In a huge warehouse deep in an area of Paris known more for its slaughterhouses than its fashion shows, designer Simon Porte Jacquemus staged his SS16 collection. The show unfolded as a kind of psychodrama, where a young child (the designer’s cousin, Jean) pushed a large, red ball of fabric across the stage, and Jacquemus himself appeared dressed entirely in white and leading a horse of the same colour. As for the clothes, their block colours and deconstructed shapes were pure Jacquemus, but it was as if the designer’s muse had come undone somewhat.
Until now she had been the “typical French girl”, one you might find with lipstick on her teeth, listening to cheesy pop music or making words out of her alphabet soup. But this collection marked a shift: gone was the playful make-up and surrealist fun of last season, or the beach towel inspired dresses of SS15. These girls seemed sombre, troubled somehow; they had arms bound by their sides thanks to tight tops without sleeves, pinstripes were displaced onto blouses and fabric became gathered into tight, bulbous balls. Some emerged in twos, each wearing half a jacket like a pair of uncanny twins.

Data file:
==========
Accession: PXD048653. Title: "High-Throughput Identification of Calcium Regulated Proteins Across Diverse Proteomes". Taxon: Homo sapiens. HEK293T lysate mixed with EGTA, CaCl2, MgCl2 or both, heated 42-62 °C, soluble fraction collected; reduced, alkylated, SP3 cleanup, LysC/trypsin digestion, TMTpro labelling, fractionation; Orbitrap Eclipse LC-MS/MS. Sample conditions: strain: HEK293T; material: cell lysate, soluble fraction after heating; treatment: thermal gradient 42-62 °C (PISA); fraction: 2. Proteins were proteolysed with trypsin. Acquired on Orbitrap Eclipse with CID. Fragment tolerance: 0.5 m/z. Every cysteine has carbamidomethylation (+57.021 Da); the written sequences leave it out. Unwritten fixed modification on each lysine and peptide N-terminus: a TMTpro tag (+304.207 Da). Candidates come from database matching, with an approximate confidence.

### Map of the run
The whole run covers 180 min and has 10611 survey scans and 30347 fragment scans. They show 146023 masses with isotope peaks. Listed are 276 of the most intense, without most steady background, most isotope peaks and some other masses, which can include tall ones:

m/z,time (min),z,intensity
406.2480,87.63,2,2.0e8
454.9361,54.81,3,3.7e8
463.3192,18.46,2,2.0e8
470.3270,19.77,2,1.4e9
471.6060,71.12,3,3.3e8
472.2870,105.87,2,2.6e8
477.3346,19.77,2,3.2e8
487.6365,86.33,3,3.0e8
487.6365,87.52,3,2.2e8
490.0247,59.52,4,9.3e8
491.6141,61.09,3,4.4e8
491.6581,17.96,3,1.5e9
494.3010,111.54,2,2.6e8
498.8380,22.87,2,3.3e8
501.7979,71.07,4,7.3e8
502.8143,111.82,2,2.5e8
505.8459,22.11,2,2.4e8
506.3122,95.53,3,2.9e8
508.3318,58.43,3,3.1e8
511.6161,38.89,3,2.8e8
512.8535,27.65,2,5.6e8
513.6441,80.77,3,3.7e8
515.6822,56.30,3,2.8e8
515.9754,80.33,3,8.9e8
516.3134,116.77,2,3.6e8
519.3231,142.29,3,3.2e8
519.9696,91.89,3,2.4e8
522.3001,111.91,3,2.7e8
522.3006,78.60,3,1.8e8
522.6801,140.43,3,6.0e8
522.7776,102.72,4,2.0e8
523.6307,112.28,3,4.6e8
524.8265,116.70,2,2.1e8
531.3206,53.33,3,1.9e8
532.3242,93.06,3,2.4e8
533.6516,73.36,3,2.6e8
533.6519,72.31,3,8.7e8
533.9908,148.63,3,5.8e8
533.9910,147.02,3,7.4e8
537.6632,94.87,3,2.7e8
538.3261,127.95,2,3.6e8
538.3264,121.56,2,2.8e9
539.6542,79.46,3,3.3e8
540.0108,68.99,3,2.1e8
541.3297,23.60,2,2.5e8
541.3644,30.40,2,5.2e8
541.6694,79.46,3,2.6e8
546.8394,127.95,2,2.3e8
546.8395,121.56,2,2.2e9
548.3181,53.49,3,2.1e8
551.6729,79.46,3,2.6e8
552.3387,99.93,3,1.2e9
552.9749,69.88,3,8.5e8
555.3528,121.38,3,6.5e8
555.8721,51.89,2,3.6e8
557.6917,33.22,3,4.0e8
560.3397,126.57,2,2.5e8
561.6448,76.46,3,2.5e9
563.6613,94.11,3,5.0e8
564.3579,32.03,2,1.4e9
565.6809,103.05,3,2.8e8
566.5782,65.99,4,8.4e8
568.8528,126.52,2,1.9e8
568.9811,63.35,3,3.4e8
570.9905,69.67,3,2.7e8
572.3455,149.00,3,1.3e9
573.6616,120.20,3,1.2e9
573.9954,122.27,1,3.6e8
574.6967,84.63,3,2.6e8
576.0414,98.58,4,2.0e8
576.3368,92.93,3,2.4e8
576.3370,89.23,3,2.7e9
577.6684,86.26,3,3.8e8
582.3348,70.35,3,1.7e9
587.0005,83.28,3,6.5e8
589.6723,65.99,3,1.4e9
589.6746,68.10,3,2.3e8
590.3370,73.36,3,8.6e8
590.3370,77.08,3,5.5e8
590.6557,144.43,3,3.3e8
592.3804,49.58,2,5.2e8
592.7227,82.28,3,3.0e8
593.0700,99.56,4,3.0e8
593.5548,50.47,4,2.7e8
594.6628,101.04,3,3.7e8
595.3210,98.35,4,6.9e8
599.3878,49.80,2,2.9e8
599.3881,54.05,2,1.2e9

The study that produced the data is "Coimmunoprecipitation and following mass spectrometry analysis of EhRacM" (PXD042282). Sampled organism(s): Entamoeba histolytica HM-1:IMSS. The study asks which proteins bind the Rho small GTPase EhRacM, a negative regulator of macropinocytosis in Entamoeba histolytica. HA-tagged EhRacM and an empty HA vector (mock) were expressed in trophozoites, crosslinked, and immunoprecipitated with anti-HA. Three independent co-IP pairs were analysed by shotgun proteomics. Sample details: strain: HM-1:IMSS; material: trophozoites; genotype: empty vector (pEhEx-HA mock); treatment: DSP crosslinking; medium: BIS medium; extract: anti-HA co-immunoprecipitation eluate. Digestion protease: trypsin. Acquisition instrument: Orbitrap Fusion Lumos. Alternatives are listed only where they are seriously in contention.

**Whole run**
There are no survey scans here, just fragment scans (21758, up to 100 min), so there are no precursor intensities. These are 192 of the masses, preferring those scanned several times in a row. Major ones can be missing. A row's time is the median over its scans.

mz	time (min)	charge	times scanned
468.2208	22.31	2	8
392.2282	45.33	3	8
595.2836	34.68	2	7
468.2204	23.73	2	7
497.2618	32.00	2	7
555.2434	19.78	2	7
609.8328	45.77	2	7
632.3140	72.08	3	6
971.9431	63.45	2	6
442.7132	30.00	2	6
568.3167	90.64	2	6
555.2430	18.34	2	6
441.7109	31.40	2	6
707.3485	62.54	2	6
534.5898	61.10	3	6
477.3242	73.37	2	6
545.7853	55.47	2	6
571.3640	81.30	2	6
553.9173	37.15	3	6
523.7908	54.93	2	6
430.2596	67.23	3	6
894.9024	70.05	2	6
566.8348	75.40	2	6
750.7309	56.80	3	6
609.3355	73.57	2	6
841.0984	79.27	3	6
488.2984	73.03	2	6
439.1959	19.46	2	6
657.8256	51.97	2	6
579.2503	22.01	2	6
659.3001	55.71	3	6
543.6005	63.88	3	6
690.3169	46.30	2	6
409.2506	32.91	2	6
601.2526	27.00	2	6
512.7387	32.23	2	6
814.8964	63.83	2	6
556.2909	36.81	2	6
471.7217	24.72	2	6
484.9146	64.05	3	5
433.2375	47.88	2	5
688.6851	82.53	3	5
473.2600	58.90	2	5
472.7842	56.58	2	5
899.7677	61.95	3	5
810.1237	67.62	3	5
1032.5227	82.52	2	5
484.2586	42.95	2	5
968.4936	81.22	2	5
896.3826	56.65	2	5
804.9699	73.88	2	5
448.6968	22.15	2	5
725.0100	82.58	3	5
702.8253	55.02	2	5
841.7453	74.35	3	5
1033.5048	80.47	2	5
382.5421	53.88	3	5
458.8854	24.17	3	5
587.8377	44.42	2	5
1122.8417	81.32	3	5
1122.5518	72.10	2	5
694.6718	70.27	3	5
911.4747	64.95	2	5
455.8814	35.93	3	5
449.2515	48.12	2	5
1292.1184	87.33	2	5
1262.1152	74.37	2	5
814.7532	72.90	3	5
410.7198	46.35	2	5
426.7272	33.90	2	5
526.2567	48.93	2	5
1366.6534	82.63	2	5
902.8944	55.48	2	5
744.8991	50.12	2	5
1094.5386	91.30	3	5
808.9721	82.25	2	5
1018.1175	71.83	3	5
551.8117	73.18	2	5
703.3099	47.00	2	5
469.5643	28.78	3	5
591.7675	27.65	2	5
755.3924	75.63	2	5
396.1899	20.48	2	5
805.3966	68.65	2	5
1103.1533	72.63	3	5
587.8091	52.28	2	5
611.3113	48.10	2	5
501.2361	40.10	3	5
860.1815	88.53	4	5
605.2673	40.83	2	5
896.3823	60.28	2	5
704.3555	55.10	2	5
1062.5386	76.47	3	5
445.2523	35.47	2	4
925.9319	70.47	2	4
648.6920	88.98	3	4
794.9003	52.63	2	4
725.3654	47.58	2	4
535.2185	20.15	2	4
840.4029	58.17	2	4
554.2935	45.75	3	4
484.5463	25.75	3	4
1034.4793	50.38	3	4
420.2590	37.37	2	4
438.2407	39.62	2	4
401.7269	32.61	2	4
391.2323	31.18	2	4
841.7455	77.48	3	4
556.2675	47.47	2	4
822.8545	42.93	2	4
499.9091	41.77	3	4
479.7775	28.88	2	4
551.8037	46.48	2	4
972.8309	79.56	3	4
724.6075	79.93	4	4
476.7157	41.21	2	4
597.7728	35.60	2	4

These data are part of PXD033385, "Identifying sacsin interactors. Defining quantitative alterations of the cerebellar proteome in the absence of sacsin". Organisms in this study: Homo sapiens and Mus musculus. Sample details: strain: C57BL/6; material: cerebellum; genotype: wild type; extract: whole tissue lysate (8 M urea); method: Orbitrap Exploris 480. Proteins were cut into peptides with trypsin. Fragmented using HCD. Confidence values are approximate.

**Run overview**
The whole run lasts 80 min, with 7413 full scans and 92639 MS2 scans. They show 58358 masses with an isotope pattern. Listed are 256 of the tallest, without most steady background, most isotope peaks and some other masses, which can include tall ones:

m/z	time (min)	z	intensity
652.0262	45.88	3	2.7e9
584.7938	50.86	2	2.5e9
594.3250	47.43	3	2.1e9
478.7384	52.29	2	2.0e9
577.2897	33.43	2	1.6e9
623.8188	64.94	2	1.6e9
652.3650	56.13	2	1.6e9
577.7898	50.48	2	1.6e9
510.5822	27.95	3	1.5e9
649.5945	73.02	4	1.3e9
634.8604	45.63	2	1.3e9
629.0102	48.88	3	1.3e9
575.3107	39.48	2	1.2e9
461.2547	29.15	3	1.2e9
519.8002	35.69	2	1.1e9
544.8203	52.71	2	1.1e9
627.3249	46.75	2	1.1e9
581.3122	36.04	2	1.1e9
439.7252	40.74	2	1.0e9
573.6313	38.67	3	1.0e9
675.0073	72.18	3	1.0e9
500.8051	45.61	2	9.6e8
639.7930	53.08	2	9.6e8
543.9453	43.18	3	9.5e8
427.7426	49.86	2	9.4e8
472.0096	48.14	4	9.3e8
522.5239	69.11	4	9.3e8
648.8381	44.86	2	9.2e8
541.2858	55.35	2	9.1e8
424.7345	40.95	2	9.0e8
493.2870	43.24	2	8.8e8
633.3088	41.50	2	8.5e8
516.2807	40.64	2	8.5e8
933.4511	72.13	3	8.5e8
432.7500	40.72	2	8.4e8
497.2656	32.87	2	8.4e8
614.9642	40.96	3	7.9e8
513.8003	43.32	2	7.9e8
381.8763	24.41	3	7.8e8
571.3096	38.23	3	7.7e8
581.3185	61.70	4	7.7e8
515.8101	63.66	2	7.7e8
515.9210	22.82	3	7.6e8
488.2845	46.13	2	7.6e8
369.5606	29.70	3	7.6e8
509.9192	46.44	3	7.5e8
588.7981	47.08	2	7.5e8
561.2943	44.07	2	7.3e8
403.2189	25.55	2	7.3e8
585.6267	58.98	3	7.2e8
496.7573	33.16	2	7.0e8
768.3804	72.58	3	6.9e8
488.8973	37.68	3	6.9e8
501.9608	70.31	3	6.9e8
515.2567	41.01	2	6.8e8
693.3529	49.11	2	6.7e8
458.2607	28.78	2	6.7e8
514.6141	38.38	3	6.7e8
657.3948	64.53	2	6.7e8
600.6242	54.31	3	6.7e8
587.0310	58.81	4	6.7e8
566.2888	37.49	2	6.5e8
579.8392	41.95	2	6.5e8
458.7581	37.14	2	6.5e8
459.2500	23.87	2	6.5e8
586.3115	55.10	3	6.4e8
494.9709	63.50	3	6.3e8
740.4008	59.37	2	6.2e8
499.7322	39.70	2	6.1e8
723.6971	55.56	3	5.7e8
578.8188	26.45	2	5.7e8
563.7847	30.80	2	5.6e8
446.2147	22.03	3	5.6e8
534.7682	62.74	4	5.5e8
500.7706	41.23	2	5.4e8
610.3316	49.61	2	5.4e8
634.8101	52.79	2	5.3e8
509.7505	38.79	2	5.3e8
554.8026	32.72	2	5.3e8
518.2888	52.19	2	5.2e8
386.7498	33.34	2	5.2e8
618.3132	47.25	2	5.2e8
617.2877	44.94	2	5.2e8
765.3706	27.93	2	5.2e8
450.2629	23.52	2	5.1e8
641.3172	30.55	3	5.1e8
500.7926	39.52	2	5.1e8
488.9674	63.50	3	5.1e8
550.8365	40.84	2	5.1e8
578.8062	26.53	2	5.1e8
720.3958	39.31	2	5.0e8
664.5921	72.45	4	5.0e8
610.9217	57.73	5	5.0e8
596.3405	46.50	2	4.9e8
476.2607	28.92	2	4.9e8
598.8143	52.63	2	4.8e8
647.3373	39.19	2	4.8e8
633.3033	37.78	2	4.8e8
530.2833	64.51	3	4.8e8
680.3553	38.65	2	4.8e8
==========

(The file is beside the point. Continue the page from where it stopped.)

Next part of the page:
As the designer himself put it backstage, “The Jacquemus girl lost her smile.” Calling it his most “black” collection yet (despite a Francophile colour palette of red white and blue, with the addition of some grey), his inspirations diverted from the childhood fun behind AW15 and instead became a summer blighted by personal difficulties, including an illness that left him with a red nose and gave the collection its name: Le Nez Rouge. “We know me for my smile and my sunshine and my (love of the) seaside,” Jacquemus said, reflecting on his signatures and admitting that the atmosphere of this season was something of an about-turn. “The girl was not dark, she was quite fresh – but you can see a little tiny bit, I tried to have this kind of sadness.”
“The Jacquemus girl lost her smile” – Simon Porte Jacquemus
The show’s parade of images felt like those thrown up by dreams, metaphors waiting to be unravelled like a Michel Gondry film (remember Gael García Bernal and his horse in The Science of Sleep). The child, dressed in a shirt far too large for him, was struggling to push and pull objects bigger than his own body – or, in other words, having to carry the weight of something “too big” for him alone (“I'm only 25,” the LVMH Jury prize winner explained, making reference to the expectations and pressures he's subject to as a young fashion protégé). A suit printed onto a smock dress suggested disguise, while the final ball-like looks distorted the body.
It felt like a moment of maturation for the designer, proof that Jacquemus has more to him than his humour, and that there’s a darker, enigmatic side to his surrealism. “I have always been obsessed with the past,” he said of the design influences underpinning previous collections. But this season was different – “Right now, was right now. For the first time.”